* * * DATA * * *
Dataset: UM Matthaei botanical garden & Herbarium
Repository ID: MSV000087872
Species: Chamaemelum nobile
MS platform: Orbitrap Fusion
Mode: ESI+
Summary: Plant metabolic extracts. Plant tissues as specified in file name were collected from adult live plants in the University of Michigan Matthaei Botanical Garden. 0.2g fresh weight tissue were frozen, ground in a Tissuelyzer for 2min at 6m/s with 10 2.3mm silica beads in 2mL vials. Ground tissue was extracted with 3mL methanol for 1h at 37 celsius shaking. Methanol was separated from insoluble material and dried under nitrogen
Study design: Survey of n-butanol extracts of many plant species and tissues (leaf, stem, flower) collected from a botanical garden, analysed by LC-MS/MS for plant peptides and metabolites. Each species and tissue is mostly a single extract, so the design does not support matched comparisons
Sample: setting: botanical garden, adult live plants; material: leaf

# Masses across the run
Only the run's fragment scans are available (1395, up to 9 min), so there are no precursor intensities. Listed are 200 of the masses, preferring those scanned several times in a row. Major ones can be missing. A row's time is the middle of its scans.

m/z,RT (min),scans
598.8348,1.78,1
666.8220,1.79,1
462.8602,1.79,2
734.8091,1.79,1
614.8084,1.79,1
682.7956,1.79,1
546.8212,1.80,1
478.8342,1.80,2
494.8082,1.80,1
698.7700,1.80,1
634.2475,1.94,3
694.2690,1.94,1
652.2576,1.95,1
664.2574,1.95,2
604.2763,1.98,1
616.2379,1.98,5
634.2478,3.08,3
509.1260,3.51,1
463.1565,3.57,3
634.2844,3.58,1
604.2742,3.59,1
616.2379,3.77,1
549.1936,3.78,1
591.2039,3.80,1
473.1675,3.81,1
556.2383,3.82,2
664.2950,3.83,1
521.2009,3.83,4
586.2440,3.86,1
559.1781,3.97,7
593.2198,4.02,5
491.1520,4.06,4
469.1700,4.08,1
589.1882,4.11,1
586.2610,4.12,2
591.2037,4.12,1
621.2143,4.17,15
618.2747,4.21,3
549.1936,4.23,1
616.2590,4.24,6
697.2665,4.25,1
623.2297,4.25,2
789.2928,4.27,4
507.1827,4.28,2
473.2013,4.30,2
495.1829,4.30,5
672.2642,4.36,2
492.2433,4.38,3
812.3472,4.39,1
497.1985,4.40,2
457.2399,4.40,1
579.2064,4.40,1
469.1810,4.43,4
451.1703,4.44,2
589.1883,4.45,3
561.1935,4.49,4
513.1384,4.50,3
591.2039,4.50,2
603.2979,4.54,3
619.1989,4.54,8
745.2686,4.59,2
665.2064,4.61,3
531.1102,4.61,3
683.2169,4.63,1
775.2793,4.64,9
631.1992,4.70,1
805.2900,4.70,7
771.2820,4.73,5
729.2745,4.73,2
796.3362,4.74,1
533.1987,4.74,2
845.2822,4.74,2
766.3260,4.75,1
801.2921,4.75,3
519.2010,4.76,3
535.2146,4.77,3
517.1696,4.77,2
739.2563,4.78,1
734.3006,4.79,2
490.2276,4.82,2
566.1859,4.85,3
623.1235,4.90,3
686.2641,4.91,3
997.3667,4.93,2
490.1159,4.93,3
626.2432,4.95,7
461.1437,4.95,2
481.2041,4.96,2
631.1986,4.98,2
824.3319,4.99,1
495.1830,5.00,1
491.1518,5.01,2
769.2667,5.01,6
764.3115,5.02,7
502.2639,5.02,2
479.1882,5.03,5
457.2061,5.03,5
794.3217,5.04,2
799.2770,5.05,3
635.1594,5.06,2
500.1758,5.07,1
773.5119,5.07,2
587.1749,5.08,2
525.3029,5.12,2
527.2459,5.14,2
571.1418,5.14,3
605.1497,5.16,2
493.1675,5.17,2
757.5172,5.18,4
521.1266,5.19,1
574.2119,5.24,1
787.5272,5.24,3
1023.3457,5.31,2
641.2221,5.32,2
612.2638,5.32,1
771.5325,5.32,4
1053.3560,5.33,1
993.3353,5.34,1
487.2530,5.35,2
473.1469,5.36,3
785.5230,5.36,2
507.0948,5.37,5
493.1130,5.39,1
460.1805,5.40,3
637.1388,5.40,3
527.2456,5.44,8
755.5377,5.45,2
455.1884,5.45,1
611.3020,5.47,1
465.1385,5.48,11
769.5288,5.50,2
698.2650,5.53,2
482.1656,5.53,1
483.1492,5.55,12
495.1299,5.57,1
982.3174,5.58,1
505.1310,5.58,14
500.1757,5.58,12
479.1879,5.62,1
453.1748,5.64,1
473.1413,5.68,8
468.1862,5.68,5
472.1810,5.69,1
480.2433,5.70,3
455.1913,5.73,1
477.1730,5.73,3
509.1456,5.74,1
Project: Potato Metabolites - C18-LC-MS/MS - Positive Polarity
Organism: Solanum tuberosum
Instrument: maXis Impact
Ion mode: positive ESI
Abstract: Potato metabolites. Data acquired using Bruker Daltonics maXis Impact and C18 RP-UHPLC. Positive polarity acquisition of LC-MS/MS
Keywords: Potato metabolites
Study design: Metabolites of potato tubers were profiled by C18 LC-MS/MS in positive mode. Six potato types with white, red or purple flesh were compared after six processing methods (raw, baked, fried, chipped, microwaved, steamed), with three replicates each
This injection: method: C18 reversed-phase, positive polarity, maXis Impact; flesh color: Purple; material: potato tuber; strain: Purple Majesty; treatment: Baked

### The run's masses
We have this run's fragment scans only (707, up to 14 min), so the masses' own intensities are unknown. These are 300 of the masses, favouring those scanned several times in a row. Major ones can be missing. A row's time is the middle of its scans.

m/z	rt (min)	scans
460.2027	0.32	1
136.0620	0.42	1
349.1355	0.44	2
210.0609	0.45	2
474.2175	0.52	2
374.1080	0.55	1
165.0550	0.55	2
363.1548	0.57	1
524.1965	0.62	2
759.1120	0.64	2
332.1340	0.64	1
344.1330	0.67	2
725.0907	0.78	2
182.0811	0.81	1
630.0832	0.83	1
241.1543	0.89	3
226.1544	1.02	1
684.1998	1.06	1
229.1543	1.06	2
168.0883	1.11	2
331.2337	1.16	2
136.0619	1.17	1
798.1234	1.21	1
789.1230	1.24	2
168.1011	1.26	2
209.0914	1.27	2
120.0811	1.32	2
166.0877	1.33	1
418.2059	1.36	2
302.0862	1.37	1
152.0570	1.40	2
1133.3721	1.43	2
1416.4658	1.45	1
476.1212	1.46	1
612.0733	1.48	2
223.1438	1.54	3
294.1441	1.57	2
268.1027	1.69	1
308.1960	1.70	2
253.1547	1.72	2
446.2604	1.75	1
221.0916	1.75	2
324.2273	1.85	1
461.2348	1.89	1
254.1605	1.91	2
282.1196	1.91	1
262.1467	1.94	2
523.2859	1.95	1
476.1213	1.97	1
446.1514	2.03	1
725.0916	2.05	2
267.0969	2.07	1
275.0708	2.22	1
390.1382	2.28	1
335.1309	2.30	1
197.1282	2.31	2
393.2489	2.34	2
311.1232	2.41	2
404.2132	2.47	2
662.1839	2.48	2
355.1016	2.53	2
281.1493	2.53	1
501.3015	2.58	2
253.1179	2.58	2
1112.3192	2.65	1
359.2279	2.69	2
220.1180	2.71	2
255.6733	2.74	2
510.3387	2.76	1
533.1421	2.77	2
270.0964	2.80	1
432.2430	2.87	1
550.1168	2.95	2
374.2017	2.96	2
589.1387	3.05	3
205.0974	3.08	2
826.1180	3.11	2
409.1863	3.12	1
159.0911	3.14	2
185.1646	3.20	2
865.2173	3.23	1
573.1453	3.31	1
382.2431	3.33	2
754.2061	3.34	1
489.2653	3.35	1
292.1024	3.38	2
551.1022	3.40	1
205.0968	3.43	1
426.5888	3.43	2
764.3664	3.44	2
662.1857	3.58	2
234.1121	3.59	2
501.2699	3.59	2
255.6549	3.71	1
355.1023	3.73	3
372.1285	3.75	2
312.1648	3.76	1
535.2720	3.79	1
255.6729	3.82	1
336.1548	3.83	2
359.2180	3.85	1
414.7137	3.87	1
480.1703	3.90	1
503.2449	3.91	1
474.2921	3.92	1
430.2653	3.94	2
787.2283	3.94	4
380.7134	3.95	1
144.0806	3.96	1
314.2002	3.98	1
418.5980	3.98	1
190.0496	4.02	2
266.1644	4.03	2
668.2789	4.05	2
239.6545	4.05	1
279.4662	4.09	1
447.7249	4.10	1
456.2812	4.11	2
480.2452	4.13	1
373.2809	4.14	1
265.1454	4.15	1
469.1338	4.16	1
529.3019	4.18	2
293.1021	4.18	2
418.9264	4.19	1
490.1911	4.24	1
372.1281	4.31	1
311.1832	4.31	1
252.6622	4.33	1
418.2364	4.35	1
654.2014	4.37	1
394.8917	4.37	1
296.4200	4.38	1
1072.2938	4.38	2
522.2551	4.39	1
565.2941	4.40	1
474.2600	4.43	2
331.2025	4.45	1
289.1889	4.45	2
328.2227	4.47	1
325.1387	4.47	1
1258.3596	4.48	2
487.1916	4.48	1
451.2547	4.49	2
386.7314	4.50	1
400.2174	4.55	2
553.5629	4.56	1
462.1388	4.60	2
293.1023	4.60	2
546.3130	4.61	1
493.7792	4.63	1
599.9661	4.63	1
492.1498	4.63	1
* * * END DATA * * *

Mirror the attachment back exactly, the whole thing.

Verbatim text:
Dataset: UM Matthaei botanical garden & Herbarium
Repository ID: MSV000087872
Species: Chamaemelum nobile
MS platform: Orbitrap Fusion
Mode: ESI+
Summary: Plant metabolic extracts. Plant tissues as specified in file name were collected from adult live plants in the University of Michigan Matthaei Botanical Garden. 0.2g fresh weight tissue were frozen, ground in a Tissuelyzer for 2min at 6m/s with 10 2.3mm silica beads in 2mL vials. Ground tissue was extracted with 3mL methanol for 1h at 37 celsius shaking. Methanol was separated from insoluble material and dried under nitrogen
Study design: Survey of n-butanol extracts of many plant species and tissues (leaf, stem, flower) collected from a botanical garden, analysed by LC-MS/MS for plant peptides and metabolites. Each species and tissue is mostly a single extract, so the design does not support matched comparisons
Sample: setting: botanical garden, adult live plants; material: leaf

# Masses across the run
Only the run's fragment scans are available (1395, up to 9 min), so there are no precursor intensities. Listed are 200 of the masses, preferring those scanned several times in a row. Major ones can be missing. A row's time is the middle of its scans.

m/z,RT (min),scans
598.8348,1.78,1
666.8220,1.79,1
462.8602,1.79,2
734.8091,1.79,1
614.8084,1.79,1
682.7956,1.79,1
546.8212,1.80,1
478.8342,1.80,2
494.8082,1.80,1
698.7700,1.80,1
634.2475,1.94,3
694.2690,1.94,1
652.2576,1.95,1
664.2574,1.95,2
604.2763,1.98,1
616.2379,1.98,5
634.2478,3.08,3
509.1260,3.51,1
463.1565,3.57,3
634.2844,3.58,1
604.2742,3.59,1
616.2379,3.77,1
549.1936,3.78,1
591.2039,3.80,1
473.1675,3.81,1
556.2383,3.82,2
664.2950,3.83,1
521.2009,3.83,4
586.2440,3.86,1
559.1781,3.97,7
593.2198,4.02,5
491.1520,4.06,4
469.1700,4.08,1
589.1882,4.11,1
586.2610,4.12,2
591.2037,4.12,1
621.2143,4.17,15
618.2747,4.21,3
549.1936,4.23,1
616.2590,4.24,6
697.2665,4.25,1
623.2297,4.25,2
789.2928,4.27,4
507.1827,4.28,2
473.2013,4.30,2
495.1829,4.30,5
672.2642,4.36,2
492.2433,4.38,3
812.3472,4.39,1
497.1985,4.40,2
457.2399,4.40,1
579.2064,4.40,1
469.1810,4.43,4
451.1703,4.44,2
589.1883,4.45,3
561.1935,4.49,4
513.1384,4.50,3
591.2039,4.50,2
603.2979,4.54,3
619.1989,4.54,8
745.2686,4.59,2
665.2064,4.61,3
531.1102,4.61,3
683.2169,4.63,1
775.2793,4.64,9
631.1992,4.70,1
805.2900,4.70,7
771.2820,4.73,5
729.2745,4.73,2
796.3362,4.74,1
533.1987,4.74,2
845.2822,4.74,2
766.3260,4.75,1
801.2921,4.75,3
519.2010,4.76,3
535.2146,4.77,3
517.1696,4.77,2
739.2563,4.78,1
734.3006,4.79,2
490.2276,4.82,2
566.1859,4.85,3
623.1235,4.90,3
686.2641,4.91,3
997.3667,4.93,2
490.1159,4.93,3
626.2432,4.95,7
461.1437,4.95,2
481.2041,4.96,2
631.1986,4.98,2
824.3319,4.99,1
495.1830,5.00,1
491.1518,5.01,2
769.2667,5.01,6
764.3115,5.02,7
502.2639,5.02,2
479.1882,5.03,5
457.2061,5.03,5
794.3217,5.04,2
799.2770,5.05,3
635.1594,5.06,2
500.1758,5.07,1
773.5119,5.07,2
587.1749,5.08,2
525.3029,5.12,2
527.2459,5.14,2
571.1418,5.14,3
605.1497,5.16,2
493.1675,5.17,2
757.5172,5.18,4
521.1266,5.19,1
574.2119,5.24,1
787.5272,5.24,3
1023.3457,5.31,2
641.2221,5.32,2
612.2638,5.32,1
771.5325,5.32,4
1053.3560,5.33,1
993.3353,5.34,1
487.2530,5.35,2
473.1469,5.36,3
785.5230,5.36,2
507.0948,5.37,5
493.1130,5.39,1
460.1805,5.40,3
637.1388,5.40,3
527.2456,5.44,8
755.5377,5.45,2
455.1884,5.45,1
611.3020,5.47,1
465.1385,5.48,11
769.5288,5.50,2
698.2650,5.53,2
482.1656,5.53,1
483.1492,5.55,12
495.1299,5.57,1
982.3174,5.58,1
505.1310,5.58,14
500.1757,5.58,12
479.1879,5.62,1
453.1748,5.64,1
473.1413,5.68,8
468.1862,5.68,5
472.1810,5.69,1
480.2433,5.70,3
455.1913,5.73,1
477.1730,5.73,3
509.1456,5.74,1
Project: Potato Metabolites - C18-LC-MS/MS - Positive Polarity
Organism: Solanum tuberosum
Instrument: maXis Impact
Ion mode: positive ESI
Abstract: Potato metabolites. Data acquired using Bruker Daltonics maXis Impact and C18 RP-UHPLC. Positive polarity acquisition of LC-MS/MS
Keywords: Potato metabolites
Study design: Metabolites of potato tubers were profiled by C18 LC-MS/MS in positive mode. Six potato types with white, red or purple flesh were compared after six processing methods (raw, baked, fried, chipped, microwaved, steamed), with three replicates each
This injection: method: C18 reversed-phase, positive polarity, maXis Impact; flesh color: Purple; material: potato tuber; strain: Purple Majesty; treatment: Baked

### The run's masses
We have this run's fragment scans only (707, up to 14 min), so the masses' own intensities are unknown. These are 300 of the masses, favouring those scanned several times in a row. Major ones can be missing. A row's time is the middle of its scans.

m/z	rt (min)	scans
460.2027	0.32	1
136.0620	0.42	1
349.1355	0.44	2
210.0609	0.45	2
474.2175	0.52	2
374.1080	0.55	1
165.0550	0.55	2
363.1548	0.57	1
524.1965	0.62	2
759.1120	0.64	2
332.1340	0.64	1
344.1330	0.67	2
725.0907	0.78	2
182.0811	0.81	1
630.0832	0.83	1
241.1543	0.89	3
226.1544	1.02	1
684.1998	1.06	1
229.1543	1.06	2
168.0883	1.11	2
331.2337	1.16	2
136.0619	1.17	1
798.1234	1.21	1
789.1230	1.24	2
168.1011	1.26	2
209.0914	1.27	2
120.0811	1.32	2
166.0877	1.33	1
418.2059	1.36	2
302.0862	1.37	1
152.0570	1.40	2
1133.3721	1.43	2
1416.4658	1.45	1
476.1212	1.46	1
612.0733	1.48	2
223.1438	1.54	3
294.1441	1.57	2
268.1027	1.69	1
308.1960	1.70	2
253.1547	1.72	2
446.2604	1.75	1
221.0916	1.75	2
324.2273	1.85	1
461.2348	1.89	1
254.1605	1.91	2
282.1196	1.91	1
262.1467	1.94	2
523.2859	1.95	1
476.1213	1.97	1
446.1514	2.03	1
725.0916	2.05	2
267.0969	2.07	1
275.0708	2.22	1
390.1382	2.28	1
335.1309	2.30	1
197.1282	2.31	2
393.2489	2.34	2
311.1232	2.41	2
404.2132	2.47	2
662.1839	2.48	2
355.1016	2.53	2
281.1493	2.53	1
501.3015	2.58	2
253.1179	2.58	2
1112.3192	2.65	1
359.2279	2.69	2
220.1180	2.71	2
255.6733	2.74	2
510.3387	2.76	1
533.1421	2.77	2
270.0964	2.80	1
432.2430	2.87	1
550.1168	2.95	2
374.2017	2.96	2
589.1387	3.05	3
205.0974	3.08	2
826.1180	3.11	2
409.1863	3.12	1
159.0911	3.14	2
185.1646	3.20	2
865.2173	3.23	1
573.1453	3.31	1
382.2431	3.33	2
754.2061	3.34	1
489.2653	3.35	1
292.1024	3.38	2
551.1022	3.40	1
205.0968	3.43	1
426.5888	3.43	2
764.3664	3.44	2
662.1857	3.58	2
234.1121	3.59	2
501.2699	3.59	2
255.6549	3.71	1
355.1023	3.73	3
372.1285	3.75	2
312.1648	3.76	1
535.2720	3.79	1
255.6729	3.82	1
336.1548	3.83	2
359.2180	3.85	1
414.7137	3.87	1
480.1703	3.90	1
503.2449	3.91	1
474.2921	3.92	1
430.2653	3.94	2
787.2283	3.94	4
380.7134	3.95	1
144.0806	3.96	1
314.2002	3.98	1
418.5980	3.98	1
190.0496	4.02	2
266.1644	4.03	2
668.2789	4.05	2
239.6545	4.05	1
279.4662	4.09	1
447.7249	4.10	1
456.2812	4.11	2
480.2452	4.13	1
373.2809	4.14	1
265.1454	4.15	1
469.1338	4.16	1
529.3019	4.18	2
293.1021	4.18	2
418.9264	4.19	1
490.1911	4.24	1
372.1281	4.31	1
311.1832	4.31	1
252.6622	4.33	1
418.2364	4.35	1
654.2014	4.37	1
394.8917	4.37	1
296.4200	4.38	1
1072.2938	4.38	2
522.2551	4.39	1
565.2941	4.40	1
474.2600	4.43	2
331.2025	4.45	1
289.1889	4.45	2
328.2227	4.47	1
325.1387	4.47	1
1258.3596	4.48	2
487.1916	4.48	1
451.2547	4.49	2
386.7314	4.50	1
400.2174	4.55	2
553.5629	4.56	1
462.1388	4.60	2
293.1023	4.60	2
546.3130	4.61	1
493.7792	4.63	1
599.9661	4.63	1
492.1498	4.63	1